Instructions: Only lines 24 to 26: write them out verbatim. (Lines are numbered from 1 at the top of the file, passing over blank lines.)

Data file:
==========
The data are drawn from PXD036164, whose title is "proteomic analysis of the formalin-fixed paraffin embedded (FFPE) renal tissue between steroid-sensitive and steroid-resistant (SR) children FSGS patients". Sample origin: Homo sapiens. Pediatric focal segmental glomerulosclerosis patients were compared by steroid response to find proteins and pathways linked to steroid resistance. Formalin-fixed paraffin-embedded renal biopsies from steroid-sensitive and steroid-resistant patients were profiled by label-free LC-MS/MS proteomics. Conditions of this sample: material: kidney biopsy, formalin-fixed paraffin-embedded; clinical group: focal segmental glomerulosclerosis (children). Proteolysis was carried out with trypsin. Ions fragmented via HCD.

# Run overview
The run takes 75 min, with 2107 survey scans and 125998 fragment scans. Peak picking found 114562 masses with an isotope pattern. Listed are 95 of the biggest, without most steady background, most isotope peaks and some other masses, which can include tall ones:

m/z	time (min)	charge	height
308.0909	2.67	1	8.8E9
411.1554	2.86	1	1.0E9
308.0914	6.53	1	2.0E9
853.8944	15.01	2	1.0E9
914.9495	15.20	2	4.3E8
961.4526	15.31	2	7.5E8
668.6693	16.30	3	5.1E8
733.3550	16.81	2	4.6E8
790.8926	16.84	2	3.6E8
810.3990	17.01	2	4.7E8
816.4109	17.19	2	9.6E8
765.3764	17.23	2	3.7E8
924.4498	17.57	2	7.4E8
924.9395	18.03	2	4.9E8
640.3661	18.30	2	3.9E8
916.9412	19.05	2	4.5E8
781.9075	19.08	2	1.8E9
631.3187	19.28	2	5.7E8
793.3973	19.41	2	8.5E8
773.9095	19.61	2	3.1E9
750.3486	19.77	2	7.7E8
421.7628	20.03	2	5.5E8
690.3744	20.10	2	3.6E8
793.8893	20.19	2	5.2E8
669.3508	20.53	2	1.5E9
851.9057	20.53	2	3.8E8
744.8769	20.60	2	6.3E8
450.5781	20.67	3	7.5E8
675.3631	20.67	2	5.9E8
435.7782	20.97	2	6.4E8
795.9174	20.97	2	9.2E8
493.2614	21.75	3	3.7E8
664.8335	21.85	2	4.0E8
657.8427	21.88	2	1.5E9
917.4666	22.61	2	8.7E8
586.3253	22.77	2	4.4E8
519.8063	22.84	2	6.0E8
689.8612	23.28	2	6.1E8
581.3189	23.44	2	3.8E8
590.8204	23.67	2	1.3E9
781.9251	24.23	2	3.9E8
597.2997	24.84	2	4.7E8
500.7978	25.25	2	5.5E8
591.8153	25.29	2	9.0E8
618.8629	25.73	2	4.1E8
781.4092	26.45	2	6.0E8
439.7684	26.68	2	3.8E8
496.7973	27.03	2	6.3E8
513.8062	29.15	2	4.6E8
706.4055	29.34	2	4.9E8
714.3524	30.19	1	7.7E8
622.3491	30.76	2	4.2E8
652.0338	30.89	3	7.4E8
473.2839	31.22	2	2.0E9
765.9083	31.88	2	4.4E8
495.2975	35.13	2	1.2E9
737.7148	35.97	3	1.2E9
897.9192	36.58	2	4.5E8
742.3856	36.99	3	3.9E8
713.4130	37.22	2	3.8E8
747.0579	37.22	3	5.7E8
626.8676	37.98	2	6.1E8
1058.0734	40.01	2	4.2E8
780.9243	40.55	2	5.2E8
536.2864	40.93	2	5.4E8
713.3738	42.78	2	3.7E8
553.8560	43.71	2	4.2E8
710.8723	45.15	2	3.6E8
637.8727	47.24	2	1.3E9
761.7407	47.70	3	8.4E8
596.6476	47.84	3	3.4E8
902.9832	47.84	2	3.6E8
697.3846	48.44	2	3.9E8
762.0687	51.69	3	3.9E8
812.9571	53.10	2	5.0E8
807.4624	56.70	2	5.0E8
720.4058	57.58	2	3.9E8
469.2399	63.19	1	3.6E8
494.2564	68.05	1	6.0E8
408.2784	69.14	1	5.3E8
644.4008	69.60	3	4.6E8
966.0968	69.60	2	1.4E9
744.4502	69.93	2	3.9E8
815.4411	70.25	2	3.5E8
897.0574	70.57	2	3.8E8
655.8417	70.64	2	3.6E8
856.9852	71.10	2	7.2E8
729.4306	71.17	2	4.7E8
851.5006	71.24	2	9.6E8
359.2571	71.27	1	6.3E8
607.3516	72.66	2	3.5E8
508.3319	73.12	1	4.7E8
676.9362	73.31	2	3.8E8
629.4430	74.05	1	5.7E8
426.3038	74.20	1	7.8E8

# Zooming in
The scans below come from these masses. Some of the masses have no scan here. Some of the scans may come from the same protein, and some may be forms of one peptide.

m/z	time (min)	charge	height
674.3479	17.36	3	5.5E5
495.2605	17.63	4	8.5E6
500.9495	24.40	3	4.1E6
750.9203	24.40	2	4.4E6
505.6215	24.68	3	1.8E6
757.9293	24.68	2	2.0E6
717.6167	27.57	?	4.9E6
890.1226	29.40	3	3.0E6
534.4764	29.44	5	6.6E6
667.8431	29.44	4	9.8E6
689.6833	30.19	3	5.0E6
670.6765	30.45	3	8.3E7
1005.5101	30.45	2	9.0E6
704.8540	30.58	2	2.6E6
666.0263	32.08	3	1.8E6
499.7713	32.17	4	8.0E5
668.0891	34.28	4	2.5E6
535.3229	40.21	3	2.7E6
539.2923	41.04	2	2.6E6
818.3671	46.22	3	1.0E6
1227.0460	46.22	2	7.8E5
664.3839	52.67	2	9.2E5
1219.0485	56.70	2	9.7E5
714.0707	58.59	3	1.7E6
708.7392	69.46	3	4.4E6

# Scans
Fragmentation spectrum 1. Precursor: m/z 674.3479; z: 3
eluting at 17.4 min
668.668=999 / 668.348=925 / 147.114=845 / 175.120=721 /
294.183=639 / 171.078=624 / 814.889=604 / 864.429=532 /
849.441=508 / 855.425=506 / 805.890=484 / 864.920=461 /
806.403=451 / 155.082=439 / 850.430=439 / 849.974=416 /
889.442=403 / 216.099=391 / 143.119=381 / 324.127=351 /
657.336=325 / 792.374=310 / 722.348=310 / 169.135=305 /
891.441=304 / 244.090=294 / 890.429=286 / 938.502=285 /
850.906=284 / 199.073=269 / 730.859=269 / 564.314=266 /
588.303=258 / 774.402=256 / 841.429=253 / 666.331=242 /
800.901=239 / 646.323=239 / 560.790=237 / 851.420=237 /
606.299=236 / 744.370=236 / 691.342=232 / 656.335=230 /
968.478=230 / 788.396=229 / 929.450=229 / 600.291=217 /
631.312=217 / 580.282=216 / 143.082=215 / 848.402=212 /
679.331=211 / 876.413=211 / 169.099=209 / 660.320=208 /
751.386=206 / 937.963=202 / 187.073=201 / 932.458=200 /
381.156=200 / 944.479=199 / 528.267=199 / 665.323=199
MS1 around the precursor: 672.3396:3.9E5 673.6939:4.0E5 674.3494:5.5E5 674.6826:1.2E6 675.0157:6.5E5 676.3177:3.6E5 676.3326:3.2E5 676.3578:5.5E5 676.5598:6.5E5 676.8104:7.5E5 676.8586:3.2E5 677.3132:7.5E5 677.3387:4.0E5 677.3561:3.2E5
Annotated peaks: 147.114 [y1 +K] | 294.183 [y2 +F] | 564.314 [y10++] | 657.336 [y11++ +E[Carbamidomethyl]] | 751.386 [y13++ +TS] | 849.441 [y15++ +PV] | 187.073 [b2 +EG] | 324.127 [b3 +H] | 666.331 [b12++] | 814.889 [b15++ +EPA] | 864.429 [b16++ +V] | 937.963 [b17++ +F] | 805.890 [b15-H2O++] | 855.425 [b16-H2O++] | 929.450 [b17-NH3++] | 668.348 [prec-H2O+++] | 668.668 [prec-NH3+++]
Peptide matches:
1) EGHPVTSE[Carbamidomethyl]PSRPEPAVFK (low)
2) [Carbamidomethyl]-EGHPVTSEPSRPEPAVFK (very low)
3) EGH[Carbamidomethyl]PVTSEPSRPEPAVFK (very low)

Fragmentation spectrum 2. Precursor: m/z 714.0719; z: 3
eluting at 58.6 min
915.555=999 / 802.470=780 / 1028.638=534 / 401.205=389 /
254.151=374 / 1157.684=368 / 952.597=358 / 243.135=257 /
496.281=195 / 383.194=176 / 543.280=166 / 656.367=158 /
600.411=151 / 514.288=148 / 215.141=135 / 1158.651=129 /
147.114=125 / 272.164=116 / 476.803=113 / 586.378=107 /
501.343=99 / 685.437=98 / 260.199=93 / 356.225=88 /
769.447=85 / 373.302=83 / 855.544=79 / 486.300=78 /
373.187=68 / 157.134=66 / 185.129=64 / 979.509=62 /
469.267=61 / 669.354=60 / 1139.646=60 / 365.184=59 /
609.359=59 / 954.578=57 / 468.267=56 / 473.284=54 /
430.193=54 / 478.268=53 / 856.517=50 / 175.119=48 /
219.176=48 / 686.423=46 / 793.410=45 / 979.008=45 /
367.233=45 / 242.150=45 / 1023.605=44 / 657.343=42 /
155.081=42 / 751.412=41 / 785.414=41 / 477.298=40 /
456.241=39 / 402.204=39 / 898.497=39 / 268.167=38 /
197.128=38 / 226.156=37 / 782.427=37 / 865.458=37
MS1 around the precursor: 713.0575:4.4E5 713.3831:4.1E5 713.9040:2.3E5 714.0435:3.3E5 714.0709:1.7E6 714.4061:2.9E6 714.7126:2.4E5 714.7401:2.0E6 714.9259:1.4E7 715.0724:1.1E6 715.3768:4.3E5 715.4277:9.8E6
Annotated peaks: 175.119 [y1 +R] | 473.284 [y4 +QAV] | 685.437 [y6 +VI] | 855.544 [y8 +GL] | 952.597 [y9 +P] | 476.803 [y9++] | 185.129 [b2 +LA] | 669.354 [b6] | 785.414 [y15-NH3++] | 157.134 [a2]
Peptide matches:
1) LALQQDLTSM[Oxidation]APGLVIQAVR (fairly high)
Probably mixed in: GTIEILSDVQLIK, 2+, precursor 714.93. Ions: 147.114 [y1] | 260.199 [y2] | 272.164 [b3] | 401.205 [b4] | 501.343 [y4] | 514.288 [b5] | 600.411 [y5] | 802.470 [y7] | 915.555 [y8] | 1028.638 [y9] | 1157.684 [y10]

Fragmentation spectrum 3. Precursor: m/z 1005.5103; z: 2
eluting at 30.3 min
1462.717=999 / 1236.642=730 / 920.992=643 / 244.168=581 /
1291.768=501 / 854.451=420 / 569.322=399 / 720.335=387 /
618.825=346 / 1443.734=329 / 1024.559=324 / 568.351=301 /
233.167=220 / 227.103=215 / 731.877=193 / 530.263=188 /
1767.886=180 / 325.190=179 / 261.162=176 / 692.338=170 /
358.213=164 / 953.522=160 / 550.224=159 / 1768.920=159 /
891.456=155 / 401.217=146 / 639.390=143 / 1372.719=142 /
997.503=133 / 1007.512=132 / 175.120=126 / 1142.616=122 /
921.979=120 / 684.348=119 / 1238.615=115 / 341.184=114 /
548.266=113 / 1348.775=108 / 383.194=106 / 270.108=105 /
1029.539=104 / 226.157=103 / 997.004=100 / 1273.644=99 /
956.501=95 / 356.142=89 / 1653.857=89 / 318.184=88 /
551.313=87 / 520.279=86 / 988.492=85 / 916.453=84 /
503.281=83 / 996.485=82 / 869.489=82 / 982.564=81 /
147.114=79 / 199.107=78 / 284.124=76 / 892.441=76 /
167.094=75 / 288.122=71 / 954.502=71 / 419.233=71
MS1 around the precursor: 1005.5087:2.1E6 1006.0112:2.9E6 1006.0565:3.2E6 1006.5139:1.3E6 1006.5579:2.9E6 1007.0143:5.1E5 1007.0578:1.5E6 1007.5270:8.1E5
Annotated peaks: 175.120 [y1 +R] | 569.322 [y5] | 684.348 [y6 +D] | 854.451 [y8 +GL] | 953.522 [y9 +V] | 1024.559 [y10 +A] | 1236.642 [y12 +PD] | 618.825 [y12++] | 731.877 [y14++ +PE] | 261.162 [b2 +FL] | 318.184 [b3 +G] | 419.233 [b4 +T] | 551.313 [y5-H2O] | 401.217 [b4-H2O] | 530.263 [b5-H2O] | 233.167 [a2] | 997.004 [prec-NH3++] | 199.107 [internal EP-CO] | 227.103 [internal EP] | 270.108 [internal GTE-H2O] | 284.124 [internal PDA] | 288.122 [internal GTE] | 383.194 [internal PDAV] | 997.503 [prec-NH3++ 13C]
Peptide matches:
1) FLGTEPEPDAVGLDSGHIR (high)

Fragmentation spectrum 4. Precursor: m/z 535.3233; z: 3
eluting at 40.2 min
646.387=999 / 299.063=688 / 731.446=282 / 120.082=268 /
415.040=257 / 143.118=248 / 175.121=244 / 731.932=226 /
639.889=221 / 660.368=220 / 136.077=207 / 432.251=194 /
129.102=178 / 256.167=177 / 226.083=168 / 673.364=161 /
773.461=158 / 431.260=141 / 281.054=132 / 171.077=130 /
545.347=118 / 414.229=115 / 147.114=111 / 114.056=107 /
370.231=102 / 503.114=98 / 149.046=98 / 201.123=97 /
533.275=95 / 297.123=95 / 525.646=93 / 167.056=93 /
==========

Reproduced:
773.9095	19.61	2	3.1E9
750.3486	19.77	2	7.7E8
421.7628	20.03	2	5.5E8